Africa
14 Jun 2021

Cabo Verde waste water treatment plant is unexpected bird haven

Researchers in Cabo Verde have discovered that a waste water treatment plant is an important stopover site for migrating birds, reminding us that there is still so much left to learn about this African archipelago. Find out how the Biosfera team are working to conserve this artificial wetland.

Eurasian Spoonbills observed at the Ribeira de Vinha waste water treatment plant © Biosfera
Eurasian Spoonbills observed at the Ribeira de Vinha waste water treatment plant © Biosfera
By Catelene Monteiro, Isabel Fortes & Nathalie Melo, Biosfera

You may be surprised to learn that a waste water treatment plant on the island of São Vicente, Cabo Verde boasts an impressive diversity of bird species, and is a prime spot for watching waders and welcoming migratory birds.

The Ribeira de Vinha waste water treatment plant provides a precious opportunity to observe birds in their natural habitat. Local conservation NGO Biosfera – a member of BirdLife’s Cabo Verde Seabird Project – visits the site weekly to identify and count birds and study their behaviour. They are eager to share the joys of nature and birdwatching with the community, and invite groups including tour guides and students to accompany them. Recently, data collected from these activities has made invaluable contributions to our knowledge of migratory routes.

The observation team monitoring birds at the waste water plant © Biosfera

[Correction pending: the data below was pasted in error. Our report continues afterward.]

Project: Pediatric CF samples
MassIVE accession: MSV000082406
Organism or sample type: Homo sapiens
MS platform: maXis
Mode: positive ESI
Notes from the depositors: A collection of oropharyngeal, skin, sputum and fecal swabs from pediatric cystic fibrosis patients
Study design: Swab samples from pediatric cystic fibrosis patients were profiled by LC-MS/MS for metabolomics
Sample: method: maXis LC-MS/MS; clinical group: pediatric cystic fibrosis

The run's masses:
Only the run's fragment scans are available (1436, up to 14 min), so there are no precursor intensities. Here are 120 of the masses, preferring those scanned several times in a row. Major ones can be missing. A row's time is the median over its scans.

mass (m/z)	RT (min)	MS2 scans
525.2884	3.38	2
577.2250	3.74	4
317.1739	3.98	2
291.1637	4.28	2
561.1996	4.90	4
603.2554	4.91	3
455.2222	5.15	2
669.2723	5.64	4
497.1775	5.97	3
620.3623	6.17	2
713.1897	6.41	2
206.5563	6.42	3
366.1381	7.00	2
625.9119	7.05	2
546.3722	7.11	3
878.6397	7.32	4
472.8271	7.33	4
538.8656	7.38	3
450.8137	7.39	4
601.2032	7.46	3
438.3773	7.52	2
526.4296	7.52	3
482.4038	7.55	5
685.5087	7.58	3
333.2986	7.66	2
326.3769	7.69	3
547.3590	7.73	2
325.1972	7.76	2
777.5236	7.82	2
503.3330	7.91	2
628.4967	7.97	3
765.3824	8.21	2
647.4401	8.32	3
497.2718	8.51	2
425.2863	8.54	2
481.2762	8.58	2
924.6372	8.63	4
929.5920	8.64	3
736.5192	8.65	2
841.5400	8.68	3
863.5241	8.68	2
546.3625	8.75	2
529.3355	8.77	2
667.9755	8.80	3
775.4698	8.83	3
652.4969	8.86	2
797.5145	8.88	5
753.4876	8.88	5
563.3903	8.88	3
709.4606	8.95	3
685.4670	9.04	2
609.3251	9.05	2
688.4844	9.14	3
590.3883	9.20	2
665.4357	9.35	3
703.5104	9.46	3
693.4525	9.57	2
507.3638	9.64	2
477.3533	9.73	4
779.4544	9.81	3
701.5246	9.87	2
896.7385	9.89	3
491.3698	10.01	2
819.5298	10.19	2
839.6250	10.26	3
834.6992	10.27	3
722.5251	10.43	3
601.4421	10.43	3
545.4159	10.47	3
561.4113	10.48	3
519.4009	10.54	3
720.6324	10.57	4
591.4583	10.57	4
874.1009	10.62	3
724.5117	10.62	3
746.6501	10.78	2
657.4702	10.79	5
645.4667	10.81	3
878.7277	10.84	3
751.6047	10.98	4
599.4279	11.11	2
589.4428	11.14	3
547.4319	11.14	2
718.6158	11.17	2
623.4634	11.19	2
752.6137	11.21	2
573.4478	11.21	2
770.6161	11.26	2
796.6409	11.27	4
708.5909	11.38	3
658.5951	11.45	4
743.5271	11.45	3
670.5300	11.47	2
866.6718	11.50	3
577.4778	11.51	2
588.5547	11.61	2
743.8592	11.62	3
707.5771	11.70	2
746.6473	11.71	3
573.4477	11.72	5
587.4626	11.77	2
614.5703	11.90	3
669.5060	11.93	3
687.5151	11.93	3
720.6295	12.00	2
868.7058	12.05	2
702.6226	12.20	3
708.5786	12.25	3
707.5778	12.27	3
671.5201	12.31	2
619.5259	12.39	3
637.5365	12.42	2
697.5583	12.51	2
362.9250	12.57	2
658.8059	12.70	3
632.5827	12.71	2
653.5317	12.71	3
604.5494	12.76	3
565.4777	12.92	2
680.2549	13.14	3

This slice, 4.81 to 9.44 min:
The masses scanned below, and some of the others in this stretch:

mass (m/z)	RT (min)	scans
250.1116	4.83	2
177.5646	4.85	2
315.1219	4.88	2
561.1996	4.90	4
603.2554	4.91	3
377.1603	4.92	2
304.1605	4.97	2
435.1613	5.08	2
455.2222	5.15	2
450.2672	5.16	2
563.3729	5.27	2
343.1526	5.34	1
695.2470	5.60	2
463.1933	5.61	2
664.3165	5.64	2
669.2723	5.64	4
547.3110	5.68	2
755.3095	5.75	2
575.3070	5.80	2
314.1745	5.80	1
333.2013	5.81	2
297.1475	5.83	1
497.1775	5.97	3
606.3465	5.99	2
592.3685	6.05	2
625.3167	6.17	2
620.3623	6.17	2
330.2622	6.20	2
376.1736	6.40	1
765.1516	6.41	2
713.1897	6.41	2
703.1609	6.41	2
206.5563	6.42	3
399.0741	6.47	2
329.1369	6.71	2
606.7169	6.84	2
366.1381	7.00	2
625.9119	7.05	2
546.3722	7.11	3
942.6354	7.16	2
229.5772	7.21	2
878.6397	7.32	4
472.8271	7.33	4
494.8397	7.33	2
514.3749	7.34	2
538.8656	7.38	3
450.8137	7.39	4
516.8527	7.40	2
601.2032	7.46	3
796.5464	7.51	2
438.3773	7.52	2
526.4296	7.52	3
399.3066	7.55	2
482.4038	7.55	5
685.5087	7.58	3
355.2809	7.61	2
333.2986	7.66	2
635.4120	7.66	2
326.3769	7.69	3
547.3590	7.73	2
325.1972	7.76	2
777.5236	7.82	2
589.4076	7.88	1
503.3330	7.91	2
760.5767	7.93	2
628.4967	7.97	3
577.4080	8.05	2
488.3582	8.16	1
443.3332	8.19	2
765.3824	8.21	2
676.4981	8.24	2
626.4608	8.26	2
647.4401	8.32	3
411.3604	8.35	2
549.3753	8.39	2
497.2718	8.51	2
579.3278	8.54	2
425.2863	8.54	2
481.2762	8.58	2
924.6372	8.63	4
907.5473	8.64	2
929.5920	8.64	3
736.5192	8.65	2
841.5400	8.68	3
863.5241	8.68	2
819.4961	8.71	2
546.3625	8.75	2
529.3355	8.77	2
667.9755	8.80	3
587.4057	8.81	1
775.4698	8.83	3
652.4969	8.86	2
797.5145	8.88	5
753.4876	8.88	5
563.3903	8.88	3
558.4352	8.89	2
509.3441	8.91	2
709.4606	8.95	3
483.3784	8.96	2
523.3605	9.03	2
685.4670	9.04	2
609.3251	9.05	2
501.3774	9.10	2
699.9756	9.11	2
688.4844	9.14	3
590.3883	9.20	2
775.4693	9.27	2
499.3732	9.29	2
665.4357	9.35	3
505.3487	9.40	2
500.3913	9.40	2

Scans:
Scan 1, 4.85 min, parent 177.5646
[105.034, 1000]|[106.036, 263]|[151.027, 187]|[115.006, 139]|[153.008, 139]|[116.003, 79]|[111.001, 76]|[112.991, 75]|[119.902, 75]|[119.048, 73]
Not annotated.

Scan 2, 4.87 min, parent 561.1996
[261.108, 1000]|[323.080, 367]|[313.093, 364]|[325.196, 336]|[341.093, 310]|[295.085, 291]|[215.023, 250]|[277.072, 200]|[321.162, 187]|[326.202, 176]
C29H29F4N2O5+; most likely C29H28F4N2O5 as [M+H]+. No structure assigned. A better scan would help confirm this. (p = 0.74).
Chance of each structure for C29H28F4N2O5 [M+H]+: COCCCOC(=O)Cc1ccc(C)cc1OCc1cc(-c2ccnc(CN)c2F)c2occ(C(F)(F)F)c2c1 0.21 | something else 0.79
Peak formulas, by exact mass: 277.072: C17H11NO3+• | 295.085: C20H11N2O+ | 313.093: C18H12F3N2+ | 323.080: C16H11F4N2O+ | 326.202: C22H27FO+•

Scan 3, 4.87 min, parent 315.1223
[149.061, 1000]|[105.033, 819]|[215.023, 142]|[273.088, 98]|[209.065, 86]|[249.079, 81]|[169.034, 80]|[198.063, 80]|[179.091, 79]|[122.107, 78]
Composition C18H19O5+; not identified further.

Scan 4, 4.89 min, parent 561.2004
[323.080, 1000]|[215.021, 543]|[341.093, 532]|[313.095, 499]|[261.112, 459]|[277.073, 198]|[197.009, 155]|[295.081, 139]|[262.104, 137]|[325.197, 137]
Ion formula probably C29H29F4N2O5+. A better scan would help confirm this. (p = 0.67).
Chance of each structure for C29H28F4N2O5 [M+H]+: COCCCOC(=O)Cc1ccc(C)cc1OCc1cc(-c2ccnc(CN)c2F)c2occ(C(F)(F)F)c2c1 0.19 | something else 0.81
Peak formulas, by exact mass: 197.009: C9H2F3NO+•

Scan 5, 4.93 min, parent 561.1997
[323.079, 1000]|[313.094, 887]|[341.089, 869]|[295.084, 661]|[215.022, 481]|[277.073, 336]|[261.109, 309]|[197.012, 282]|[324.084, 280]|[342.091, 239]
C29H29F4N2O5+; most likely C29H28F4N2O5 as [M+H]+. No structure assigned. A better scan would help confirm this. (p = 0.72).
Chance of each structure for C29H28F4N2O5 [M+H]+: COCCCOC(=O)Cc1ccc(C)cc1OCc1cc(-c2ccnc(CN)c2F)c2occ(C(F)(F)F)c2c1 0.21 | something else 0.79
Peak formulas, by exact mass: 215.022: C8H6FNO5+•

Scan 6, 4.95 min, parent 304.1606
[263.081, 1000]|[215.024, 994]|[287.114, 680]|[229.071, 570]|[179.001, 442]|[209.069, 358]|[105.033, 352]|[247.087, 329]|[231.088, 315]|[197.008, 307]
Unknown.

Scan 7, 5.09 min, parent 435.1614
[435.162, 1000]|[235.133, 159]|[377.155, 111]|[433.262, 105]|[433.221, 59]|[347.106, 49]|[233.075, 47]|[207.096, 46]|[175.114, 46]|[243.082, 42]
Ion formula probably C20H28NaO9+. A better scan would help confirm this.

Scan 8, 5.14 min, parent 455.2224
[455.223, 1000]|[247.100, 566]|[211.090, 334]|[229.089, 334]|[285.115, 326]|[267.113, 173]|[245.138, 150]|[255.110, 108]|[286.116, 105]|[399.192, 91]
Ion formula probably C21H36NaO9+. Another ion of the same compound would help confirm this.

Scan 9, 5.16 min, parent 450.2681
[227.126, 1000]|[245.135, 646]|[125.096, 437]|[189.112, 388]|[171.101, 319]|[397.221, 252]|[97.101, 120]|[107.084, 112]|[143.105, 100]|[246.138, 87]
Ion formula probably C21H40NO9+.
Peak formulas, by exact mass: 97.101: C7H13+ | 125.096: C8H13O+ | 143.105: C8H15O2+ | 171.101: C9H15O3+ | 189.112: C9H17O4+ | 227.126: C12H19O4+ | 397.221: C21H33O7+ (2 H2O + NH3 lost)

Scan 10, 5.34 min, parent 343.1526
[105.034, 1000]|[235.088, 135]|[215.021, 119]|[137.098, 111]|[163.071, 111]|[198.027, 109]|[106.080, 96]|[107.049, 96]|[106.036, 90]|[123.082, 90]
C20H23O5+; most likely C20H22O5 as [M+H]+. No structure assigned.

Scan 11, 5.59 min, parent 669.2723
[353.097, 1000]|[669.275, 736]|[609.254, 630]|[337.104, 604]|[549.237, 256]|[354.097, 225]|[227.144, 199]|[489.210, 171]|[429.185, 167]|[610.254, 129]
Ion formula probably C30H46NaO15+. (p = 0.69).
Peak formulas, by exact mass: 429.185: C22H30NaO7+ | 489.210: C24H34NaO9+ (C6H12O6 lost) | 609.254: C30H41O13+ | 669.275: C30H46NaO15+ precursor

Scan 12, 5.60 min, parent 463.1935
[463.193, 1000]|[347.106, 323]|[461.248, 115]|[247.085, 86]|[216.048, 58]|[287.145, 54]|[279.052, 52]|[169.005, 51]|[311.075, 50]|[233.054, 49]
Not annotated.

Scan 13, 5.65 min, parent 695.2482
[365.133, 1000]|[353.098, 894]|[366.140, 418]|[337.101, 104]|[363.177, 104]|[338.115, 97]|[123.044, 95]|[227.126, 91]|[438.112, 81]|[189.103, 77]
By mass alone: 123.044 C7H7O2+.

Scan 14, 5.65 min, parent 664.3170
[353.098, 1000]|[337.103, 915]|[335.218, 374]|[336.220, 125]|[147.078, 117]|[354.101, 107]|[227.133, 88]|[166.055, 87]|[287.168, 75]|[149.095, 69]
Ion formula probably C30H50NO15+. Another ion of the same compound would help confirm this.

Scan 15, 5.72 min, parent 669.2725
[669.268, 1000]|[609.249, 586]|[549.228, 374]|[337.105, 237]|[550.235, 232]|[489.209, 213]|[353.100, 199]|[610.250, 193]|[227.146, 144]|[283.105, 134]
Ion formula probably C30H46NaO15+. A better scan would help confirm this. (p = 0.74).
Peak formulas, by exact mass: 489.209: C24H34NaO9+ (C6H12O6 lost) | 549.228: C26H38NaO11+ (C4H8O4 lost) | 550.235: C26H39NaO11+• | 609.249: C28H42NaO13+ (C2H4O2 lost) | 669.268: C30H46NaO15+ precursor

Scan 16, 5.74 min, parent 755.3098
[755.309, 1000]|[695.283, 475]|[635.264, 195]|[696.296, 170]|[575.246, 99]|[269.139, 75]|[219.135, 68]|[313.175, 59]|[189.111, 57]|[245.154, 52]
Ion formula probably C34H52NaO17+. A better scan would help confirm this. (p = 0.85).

To date, a total of 40 species of waders and migratory birds have been recorded in this area. The ground nesting Kentish Plover Charadrius alexandrinus already breeds there, and visitors are likely to witness Cattle Egrets Bubulcus ibis, Ruddy Turnstones Arenaria interpres and Black-winged Stilts Himantopus himantopus. Other species appear sporadically and in smaller numbers. Lucky observers may catch a sight of a Bar-tailed Godwit Limosa lapponica (Near Threatened) or Common Redshank Tringa totanus.

Sightings often include those of ringed birds, and spectators can use the unique ring number to find the bird’s origin and follow their migration using dedicated websites. A particularly memorable observation was that of a flock of 25 Glossy Ibis Plegadis falcinellus. With a little help from the white ring on the right leg of one of the birds, researchers learnt that the ibis was ringed in Algeria in May 2020 and spotted soon after in October 2020 by ornithologist António Araújo at the waste water treatment plant. The flock is still present at the site, information made possible by Biosfera’s monitoring work, leading them to believe that the species winters at the waste water treatment plant.

The information provided by rings can also reveal rare, previously unrecorded visitors. Two Sandwich Terns Thalasseus sandvicensis were observed, one of which had a ring on each leg, allowing the researchers to discover that the bird was ringed all the way over in Denmark. The tern was recorded in February and March at the waste water treatment plant, and the ringing entity believe this could be the most westerly recording of the species. These frequent sightings indicate that Cabo Verde is an unknown passage area for birds, where there is still so much to be discovered.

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